Born Nelson Sautomaior, on August 17, 1952, he used his mother's surname Piquet to hide his early racing adventures from his disapproving parents. His father, a prominent Brazilian government minister, had been a regional tennis champion and when Nelson showed early promise in that sport he was encouraged to pursue it. At 12 he was one of Brazil's most promising junior prospects. At 16, to further hone his tennis skills, his parents enrolled him at a school in California. But whacking a ball around a tennis court began to take second place in Nelson's mind to driving a car around a race track, particularly when his countryman Emerson Fittipaldi started making inroads abroad. And so Nelson Piquet began racing in his home state of Brazilia. Winning championships in karts and sportscars failed to win over his parents, who sought to distract him by sending him to university. But studying philosophy, engineering and management proved no substitute for the lure of racing and Nelson dropped out after a year. He sold his road car to buy a Formula Vee and in 1977 became the Brazilian champion in that category.
On the advice of Emerson Fittipaldi his next career move was to Europe, where he arrived in 1977 with enough cash (L10,000) to embark on a Formula Three program. In 1978 victories in 13 of 26 races made him champion of one British F3 series and runner-up in another. Formula One teams were impressed and he was given outings in an Ensign and a privately entered McLaren before being hired by Brabham boss Bernie Ecclestone to serve as understudy to Niki Lauda for 1979. When the Austrian veteran walked away from Formula One racing at the end of that season the Brazilian newcomer became Brabham team leader by default. He was still learning on the job, but proved entirely up to the task of helping develop designer Gordan Murray's promising car and extracting the best performance from it. In 1980 Nelson won three races and finished second to Alan Jones in the championship. In 1981 his upward mobility continued and, with three more wins and a succession of high finishes in a brilliant Brabham BT49, he became World Champion.
His 1982 season, hampered by an unreliable new BMW turbo engine, produced only one win, though Piquet considered that Canadian Grand Prix victory the best of his career. Throughout the race an oil radiator subjected his feet to 100 degree temperatures that made him scream with pain. And yet the thrill of victory was always worth it for this driver who once confessed: "Winning is a feeling which you cannot imagine. I sometimes piss my pants on the slowing down lap." His sometimes outrageous comments would eventually get him into trouble, though never with the Brabham personnel, who in appreciation of his earthy humour and hard work set up The Nelson Piquet Fan Club.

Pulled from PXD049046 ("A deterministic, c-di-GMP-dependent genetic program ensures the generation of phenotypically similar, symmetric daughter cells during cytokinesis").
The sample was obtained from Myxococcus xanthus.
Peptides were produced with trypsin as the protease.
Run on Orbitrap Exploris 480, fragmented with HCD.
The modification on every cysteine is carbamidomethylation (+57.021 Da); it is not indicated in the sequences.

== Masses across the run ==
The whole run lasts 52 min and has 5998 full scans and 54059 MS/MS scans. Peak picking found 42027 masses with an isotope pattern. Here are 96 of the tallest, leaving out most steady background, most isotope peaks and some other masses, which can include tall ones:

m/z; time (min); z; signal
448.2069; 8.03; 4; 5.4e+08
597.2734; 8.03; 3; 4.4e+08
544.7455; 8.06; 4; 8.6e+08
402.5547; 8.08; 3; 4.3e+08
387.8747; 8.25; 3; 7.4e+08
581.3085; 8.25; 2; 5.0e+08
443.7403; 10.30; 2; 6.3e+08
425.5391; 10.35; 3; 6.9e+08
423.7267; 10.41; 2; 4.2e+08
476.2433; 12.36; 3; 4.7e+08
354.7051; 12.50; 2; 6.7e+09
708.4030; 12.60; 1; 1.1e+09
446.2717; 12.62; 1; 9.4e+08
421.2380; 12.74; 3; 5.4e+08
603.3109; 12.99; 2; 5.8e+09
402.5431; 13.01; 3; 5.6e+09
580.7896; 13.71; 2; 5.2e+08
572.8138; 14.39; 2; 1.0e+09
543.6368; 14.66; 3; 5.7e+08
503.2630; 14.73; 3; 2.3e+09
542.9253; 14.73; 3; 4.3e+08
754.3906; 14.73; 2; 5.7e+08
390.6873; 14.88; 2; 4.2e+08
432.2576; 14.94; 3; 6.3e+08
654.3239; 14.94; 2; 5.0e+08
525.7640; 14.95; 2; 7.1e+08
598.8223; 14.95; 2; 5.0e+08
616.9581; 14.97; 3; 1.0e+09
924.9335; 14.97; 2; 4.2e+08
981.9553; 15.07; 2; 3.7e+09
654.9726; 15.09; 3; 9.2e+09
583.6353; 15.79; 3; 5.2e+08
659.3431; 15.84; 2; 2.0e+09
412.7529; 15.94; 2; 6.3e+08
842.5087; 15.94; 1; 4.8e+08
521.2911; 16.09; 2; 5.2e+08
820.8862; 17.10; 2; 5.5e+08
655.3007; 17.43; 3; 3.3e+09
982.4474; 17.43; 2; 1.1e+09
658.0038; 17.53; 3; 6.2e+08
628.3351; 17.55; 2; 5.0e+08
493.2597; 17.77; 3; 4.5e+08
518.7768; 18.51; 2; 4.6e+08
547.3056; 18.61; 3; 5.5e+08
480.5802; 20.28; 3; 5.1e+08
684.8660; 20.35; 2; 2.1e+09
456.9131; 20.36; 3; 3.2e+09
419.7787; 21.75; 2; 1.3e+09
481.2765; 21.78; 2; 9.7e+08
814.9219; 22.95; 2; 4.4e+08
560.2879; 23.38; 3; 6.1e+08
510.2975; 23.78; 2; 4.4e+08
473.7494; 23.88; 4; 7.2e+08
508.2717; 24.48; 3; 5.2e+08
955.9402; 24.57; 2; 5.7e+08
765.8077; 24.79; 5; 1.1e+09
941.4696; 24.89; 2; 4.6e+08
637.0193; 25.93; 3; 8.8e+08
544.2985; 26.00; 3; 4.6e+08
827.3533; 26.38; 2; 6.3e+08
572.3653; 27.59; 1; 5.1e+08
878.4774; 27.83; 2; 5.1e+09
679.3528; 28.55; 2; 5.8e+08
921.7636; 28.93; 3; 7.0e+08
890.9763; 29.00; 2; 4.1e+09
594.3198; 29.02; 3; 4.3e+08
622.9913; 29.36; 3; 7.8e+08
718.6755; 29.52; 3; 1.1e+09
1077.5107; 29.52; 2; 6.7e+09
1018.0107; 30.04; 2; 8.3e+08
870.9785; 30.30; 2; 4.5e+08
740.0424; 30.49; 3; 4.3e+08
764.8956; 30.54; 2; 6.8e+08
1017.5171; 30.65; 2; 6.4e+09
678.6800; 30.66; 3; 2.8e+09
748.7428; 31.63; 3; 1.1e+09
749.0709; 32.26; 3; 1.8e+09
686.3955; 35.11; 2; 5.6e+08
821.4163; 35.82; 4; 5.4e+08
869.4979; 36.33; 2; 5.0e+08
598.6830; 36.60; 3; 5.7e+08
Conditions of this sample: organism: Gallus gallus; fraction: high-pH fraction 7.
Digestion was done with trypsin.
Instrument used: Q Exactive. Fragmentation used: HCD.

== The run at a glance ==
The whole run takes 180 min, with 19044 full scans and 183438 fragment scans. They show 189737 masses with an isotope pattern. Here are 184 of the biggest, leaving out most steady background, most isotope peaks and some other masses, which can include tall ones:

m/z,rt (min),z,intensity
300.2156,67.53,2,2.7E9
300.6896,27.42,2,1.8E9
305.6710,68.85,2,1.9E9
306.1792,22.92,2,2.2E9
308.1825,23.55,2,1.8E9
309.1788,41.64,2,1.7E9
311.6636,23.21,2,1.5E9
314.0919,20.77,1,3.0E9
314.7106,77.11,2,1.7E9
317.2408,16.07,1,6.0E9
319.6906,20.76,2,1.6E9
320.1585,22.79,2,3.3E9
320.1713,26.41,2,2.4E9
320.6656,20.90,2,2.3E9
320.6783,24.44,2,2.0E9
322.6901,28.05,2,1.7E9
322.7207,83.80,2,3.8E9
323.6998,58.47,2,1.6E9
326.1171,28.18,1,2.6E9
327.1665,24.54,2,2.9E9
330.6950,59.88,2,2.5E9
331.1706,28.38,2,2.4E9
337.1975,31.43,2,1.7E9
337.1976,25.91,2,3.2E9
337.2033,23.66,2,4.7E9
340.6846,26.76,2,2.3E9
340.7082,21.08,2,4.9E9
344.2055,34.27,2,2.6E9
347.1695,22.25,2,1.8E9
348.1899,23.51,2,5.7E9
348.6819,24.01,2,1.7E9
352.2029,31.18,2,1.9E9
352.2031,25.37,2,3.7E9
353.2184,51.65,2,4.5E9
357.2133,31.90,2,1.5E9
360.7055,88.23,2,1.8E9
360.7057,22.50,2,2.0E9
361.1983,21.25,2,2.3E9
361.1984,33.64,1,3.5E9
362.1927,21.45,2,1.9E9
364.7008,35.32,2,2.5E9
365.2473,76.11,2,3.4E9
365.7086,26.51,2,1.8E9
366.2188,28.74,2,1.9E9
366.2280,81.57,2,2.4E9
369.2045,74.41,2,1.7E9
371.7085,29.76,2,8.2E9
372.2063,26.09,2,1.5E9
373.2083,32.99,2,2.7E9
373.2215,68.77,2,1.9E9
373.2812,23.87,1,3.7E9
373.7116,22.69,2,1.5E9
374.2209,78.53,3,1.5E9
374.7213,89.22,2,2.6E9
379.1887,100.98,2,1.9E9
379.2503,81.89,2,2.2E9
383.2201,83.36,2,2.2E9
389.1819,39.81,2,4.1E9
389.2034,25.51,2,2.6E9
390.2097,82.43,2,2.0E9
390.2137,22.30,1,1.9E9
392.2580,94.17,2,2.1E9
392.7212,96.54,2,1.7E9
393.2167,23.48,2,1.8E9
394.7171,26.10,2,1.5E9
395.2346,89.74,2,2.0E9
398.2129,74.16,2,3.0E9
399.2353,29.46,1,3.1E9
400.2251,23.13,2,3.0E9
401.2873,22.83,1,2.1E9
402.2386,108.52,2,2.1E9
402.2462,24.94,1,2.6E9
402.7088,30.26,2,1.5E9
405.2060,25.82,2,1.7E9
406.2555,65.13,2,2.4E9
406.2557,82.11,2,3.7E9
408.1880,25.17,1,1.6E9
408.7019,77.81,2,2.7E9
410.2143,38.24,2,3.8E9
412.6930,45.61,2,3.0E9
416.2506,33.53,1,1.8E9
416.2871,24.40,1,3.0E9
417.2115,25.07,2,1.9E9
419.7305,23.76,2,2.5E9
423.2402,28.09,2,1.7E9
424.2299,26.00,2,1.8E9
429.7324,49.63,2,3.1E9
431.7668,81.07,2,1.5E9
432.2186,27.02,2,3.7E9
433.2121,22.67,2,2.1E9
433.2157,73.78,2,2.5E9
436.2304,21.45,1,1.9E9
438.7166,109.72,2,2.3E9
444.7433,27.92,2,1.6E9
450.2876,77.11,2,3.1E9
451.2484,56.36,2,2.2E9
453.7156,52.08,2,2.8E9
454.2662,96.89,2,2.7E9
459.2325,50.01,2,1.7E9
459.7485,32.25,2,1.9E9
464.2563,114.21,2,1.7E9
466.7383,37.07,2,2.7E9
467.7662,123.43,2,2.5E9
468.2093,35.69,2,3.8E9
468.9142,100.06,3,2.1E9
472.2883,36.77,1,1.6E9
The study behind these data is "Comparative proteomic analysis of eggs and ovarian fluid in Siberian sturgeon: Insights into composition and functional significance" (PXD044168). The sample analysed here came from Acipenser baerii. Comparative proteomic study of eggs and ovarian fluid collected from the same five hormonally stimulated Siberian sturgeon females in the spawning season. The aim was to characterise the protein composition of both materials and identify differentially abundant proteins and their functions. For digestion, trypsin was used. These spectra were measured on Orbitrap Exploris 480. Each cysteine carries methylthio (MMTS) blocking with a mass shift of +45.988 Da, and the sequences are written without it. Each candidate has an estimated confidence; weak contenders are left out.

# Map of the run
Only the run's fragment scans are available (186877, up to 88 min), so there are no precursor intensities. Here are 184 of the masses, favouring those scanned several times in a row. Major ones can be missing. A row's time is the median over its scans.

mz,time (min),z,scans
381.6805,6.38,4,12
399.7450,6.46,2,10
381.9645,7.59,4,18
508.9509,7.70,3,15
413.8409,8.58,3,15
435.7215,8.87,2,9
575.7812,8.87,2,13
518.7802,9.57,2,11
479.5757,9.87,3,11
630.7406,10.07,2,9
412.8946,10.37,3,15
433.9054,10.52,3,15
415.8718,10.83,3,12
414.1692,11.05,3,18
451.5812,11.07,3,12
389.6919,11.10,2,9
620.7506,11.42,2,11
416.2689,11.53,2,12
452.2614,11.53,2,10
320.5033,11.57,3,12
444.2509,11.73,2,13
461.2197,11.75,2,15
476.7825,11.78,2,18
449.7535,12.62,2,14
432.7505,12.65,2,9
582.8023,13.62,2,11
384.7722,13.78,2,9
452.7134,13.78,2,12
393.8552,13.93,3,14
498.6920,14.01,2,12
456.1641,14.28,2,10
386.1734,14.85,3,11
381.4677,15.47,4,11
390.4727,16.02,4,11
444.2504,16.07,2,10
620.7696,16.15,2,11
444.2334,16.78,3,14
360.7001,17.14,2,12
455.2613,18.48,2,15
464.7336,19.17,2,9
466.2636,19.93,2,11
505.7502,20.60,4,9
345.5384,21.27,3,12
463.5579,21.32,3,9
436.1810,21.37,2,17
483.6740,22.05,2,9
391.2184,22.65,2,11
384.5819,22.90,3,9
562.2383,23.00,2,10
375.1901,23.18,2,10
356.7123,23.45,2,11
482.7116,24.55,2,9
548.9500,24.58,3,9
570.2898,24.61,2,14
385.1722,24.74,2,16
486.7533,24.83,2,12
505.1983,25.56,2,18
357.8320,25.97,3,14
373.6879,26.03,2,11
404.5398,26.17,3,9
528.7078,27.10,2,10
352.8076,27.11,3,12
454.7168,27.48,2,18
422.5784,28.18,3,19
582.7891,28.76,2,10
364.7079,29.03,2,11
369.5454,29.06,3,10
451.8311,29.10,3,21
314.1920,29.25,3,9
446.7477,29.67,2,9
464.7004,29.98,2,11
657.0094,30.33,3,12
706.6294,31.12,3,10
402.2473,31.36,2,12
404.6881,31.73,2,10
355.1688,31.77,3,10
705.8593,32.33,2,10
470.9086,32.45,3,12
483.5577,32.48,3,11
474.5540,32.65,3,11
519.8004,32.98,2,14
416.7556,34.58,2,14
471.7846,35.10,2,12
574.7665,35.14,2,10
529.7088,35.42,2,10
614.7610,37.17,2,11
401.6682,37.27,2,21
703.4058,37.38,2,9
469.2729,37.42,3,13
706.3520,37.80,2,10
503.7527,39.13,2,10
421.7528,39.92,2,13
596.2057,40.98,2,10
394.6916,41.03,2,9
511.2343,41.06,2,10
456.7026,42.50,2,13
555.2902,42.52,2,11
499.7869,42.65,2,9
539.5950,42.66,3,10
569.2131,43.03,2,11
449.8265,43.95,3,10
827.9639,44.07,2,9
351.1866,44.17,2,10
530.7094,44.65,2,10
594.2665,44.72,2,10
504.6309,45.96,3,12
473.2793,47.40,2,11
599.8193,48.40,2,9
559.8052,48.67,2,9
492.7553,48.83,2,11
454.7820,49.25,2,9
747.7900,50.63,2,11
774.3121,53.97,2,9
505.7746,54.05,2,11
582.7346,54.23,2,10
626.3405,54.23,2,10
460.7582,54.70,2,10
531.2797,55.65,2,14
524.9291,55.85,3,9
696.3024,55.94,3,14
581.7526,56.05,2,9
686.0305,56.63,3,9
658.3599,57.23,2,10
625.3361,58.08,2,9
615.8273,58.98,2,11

In 1983 Piquet powered his turbo-charged BMW-Brabham BT52 to three race wins and, after a season-long battle with Renault's Alain Prost, sensationally snatched his second driving title. At this point, having grown tired of all the travel, Nelson considered retiring but was persuaded by the noted aviator Niki Lauda that a private jet would make it easier to enjoy private life. Thanks to his personal jet Nelson was able to enjoy more of his version of the good life. In the harbour at his Monaco base he kept an 18-meter motor yacht manned by a permanent crew and capable of cruising at 28 knots. On his much-loved Mediterranean voyages laid-back Nelson enjoyed swimming, water skiing, watching TV and entertaining a series of gorgeous female companions. With them he fathered several children and always provided for his extended family.
His costly lifestyle made making more money a priority and Nelson began looking for a better deal from Bernie Ecclestone. More championships might have helped the financial cause but the 1984 and 1985 Brabhams were far from world beaters. To continue with the team Nelson asked for his $1 million retainer to be doubled. While Ecclestone baulked at this Frank Williams offered to triple it and so began two tumultuous years at Williams-Honda. The car was a winner and so were the team's drivers: Nelson Piquet and Nigel Mansell. The problem was the team mates hated each other and in 1986 were so preoccupied with their personal feud that Alain Prost sneaked in and beat them both to the driving title. The bothered Brazilian accused Williams of favouring their British driver and tried to destabilize Mansell by publicly calling him "an uneducated blockhead" and defaming his wife. "Piquet is just a vile man," Mansell said.
In the 1987 edition of the Nigel versus Nelson conflict Mansell won more battles, (six wins to three) but Piquet won the war by means of a better finishing record that brought him his third driving title. Some critics decided his refusal to play a role in the showbiz aspect of his sport made him an unsatisfactory World Champion. "What do they mean by that?" Nelson wondered. "Do they mean doing a lot of publicity? I don't want to make friends with anybody. I don't give a shit for fame. I just want to win."
With few wins in his future his fame duly declined. He left Williams in a fit of pique and moved to Lotus for a couple of seasons at a time when the team was on the wane, then spent two years at Benetton where it was his motivation that waned. After winning twice in 1990 and once the next year he left Formula One racing at the age of 40, though he wasn't yet finished with motorsport.
An attempt to qualify for the 1992 Indianapolis 500 ended in the worst accident of his career, leaving him with badly crushed lower limbs. Thereafter he raced occasionally in Brazil and abroad in touring cars and long-distance events. He became a successful businessman in Brazil, establishing a satellite navigation company that earned him a fortune and enabled him to fully support the promising career of his son, Nelson Piquet Jr.
Text - Gerald Donaldson